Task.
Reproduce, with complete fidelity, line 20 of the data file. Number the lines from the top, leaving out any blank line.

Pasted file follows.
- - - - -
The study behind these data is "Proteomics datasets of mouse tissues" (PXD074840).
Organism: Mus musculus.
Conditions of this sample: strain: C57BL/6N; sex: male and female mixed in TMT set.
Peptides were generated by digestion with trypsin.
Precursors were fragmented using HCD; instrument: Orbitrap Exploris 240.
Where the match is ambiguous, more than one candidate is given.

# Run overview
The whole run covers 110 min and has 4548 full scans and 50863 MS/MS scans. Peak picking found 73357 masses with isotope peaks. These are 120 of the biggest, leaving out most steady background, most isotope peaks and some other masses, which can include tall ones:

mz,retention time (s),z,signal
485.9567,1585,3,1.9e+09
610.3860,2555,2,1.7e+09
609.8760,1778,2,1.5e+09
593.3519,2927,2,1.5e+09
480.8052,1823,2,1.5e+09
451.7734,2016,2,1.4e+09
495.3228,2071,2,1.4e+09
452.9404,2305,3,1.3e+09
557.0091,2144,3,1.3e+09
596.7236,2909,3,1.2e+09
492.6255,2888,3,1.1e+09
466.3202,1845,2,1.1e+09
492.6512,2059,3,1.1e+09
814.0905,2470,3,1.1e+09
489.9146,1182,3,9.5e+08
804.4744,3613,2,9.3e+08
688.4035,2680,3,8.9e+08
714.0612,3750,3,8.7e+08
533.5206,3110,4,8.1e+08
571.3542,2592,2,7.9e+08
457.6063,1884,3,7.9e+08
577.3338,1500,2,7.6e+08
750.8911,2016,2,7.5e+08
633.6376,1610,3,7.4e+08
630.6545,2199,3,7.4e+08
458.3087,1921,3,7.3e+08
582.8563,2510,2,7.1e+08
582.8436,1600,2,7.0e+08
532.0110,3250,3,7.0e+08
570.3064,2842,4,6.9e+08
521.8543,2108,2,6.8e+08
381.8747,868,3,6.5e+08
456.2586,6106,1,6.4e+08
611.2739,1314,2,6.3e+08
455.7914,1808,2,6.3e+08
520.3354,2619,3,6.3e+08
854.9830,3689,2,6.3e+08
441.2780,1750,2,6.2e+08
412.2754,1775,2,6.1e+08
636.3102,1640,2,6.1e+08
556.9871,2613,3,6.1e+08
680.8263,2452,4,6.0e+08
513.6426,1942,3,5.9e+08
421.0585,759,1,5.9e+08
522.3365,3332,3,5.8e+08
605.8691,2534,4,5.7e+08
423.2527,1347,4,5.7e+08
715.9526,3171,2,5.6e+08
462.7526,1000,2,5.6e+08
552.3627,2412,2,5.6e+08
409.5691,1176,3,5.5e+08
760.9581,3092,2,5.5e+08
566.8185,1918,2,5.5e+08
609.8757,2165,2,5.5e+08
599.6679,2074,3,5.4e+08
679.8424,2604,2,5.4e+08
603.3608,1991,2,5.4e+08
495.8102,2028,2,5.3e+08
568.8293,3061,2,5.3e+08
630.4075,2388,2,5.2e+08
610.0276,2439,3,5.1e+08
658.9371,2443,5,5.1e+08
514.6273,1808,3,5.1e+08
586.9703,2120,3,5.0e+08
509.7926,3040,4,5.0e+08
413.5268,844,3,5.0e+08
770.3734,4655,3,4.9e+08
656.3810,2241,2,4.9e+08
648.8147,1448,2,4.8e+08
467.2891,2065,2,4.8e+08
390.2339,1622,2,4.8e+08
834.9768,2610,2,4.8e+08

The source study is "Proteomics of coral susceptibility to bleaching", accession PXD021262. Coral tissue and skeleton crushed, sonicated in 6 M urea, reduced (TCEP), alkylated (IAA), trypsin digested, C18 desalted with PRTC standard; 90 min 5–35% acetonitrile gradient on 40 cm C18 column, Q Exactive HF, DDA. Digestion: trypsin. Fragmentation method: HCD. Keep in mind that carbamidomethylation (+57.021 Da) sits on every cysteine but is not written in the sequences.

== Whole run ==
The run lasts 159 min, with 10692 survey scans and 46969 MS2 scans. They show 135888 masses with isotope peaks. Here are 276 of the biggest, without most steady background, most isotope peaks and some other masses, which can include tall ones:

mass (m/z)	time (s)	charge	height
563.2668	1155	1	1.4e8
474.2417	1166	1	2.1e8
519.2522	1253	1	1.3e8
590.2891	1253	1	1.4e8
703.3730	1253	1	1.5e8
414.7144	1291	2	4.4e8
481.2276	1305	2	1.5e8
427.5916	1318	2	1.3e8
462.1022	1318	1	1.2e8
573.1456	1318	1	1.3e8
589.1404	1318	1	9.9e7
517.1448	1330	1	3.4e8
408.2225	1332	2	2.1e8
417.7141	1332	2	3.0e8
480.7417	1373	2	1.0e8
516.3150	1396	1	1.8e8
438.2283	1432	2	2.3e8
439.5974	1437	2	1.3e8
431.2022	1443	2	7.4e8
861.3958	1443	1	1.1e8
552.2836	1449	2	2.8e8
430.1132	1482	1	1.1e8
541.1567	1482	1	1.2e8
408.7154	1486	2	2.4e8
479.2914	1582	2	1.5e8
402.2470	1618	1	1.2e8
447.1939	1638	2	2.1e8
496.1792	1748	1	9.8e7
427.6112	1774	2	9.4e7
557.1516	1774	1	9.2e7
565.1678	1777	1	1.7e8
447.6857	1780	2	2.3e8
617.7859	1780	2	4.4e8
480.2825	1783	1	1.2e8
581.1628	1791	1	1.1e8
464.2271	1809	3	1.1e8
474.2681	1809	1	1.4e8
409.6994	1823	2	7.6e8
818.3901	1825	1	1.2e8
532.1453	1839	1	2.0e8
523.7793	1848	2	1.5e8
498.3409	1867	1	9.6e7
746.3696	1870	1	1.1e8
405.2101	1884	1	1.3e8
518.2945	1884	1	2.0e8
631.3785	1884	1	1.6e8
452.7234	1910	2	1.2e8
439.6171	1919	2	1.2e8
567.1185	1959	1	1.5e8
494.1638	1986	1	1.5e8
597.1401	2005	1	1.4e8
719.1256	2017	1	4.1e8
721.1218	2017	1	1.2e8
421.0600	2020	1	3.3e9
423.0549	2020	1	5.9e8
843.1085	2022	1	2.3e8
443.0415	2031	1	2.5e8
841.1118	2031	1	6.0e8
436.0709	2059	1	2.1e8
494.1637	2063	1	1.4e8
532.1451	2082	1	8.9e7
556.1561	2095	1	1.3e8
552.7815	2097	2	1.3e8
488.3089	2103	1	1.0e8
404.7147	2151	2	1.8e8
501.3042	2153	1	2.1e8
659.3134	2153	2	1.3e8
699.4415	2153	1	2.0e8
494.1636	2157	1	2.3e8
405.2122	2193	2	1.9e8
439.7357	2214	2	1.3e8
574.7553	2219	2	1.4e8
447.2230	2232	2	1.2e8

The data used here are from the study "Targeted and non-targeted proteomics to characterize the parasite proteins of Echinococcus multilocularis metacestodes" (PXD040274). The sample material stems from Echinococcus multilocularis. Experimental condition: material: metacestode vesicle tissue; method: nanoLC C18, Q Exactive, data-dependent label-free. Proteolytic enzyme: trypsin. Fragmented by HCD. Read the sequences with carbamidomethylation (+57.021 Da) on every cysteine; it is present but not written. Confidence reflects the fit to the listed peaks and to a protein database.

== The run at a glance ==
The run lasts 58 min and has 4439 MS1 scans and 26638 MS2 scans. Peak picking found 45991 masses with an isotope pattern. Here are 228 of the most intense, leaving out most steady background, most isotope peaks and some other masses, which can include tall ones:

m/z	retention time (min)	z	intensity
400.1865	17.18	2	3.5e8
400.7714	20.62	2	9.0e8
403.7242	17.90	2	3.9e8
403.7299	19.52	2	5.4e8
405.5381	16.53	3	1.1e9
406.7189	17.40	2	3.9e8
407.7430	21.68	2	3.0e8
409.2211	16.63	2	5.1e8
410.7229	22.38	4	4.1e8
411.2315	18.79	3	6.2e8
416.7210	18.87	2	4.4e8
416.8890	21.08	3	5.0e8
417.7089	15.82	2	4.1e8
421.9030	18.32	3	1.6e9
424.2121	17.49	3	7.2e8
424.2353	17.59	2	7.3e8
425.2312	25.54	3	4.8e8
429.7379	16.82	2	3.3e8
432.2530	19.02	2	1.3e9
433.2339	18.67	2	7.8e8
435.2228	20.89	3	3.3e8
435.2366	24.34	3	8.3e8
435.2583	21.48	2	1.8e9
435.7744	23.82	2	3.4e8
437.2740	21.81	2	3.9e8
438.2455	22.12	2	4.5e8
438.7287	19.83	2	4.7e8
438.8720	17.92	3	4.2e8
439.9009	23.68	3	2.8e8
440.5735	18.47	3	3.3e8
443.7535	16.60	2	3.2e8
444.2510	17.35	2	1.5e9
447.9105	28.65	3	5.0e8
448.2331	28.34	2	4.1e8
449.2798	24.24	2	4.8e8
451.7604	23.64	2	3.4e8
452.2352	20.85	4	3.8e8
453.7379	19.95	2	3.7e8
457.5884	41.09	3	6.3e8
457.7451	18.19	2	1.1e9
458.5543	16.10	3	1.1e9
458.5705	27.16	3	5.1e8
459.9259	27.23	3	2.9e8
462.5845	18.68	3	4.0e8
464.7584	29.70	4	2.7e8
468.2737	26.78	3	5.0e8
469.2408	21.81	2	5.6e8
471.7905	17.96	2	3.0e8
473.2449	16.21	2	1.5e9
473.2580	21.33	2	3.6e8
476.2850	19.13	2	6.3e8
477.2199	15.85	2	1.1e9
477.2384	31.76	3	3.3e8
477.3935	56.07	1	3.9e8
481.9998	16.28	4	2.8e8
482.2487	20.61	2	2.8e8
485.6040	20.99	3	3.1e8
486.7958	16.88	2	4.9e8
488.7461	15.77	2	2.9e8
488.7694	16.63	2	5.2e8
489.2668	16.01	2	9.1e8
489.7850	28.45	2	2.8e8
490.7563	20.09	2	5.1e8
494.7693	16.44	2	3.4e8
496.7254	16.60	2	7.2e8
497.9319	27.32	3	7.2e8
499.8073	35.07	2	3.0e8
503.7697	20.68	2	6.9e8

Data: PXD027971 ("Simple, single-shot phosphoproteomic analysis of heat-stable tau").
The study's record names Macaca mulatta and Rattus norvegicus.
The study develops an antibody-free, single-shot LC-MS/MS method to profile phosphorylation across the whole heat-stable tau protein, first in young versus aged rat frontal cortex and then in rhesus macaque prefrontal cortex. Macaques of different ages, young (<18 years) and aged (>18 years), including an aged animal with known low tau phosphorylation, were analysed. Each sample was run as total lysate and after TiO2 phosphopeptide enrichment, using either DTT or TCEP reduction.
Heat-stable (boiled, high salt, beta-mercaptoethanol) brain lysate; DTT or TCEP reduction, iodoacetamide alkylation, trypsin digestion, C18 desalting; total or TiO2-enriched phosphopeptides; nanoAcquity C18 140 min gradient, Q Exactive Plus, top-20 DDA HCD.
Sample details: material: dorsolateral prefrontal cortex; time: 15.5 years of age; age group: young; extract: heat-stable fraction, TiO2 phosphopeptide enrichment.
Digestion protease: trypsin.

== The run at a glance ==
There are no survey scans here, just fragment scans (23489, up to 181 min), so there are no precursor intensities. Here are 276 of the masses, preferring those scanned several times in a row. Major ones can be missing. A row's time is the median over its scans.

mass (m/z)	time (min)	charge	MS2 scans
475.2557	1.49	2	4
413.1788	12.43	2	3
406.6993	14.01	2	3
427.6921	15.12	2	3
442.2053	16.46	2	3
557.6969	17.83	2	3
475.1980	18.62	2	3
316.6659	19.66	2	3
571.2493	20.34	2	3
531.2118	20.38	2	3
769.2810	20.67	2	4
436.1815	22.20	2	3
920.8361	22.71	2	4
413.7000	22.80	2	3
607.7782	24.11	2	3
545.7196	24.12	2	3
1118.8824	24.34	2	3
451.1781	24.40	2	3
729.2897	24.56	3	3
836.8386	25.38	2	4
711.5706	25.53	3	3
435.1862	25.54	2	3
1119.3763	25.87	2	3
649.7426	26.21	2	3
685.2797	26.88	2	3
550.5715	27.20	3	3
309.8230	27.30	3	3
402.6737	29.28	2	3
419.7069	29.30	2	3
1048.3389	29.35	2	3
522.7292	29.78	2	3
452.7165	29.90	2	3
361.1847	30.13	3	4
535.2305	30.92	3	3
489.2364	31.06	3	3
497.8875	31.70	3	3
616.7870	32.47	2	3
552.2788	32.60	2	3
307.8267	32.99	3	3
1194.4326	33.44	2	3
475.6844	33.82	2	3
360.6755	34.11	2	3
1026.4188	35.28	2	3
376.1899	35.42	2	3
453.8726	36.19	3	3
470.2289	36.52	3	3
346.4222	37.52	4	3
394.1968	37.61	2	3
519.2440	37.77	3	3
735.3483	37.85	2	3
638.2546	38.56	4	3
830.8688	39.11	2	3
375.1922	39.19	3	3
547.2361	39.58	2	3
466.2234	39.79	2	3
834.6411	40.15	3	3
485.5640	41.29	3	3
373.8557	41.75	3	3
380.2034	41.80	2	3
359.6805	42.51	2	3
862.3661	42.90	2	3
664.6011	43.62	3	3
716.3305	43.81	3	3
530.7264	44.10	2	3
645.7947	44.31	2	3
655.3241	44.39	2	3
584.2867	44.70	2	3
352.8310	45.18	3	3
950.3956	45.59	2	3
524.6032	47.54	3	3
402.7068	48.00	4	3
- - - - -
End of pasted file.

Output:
492.6255,2888,3,1.1e+09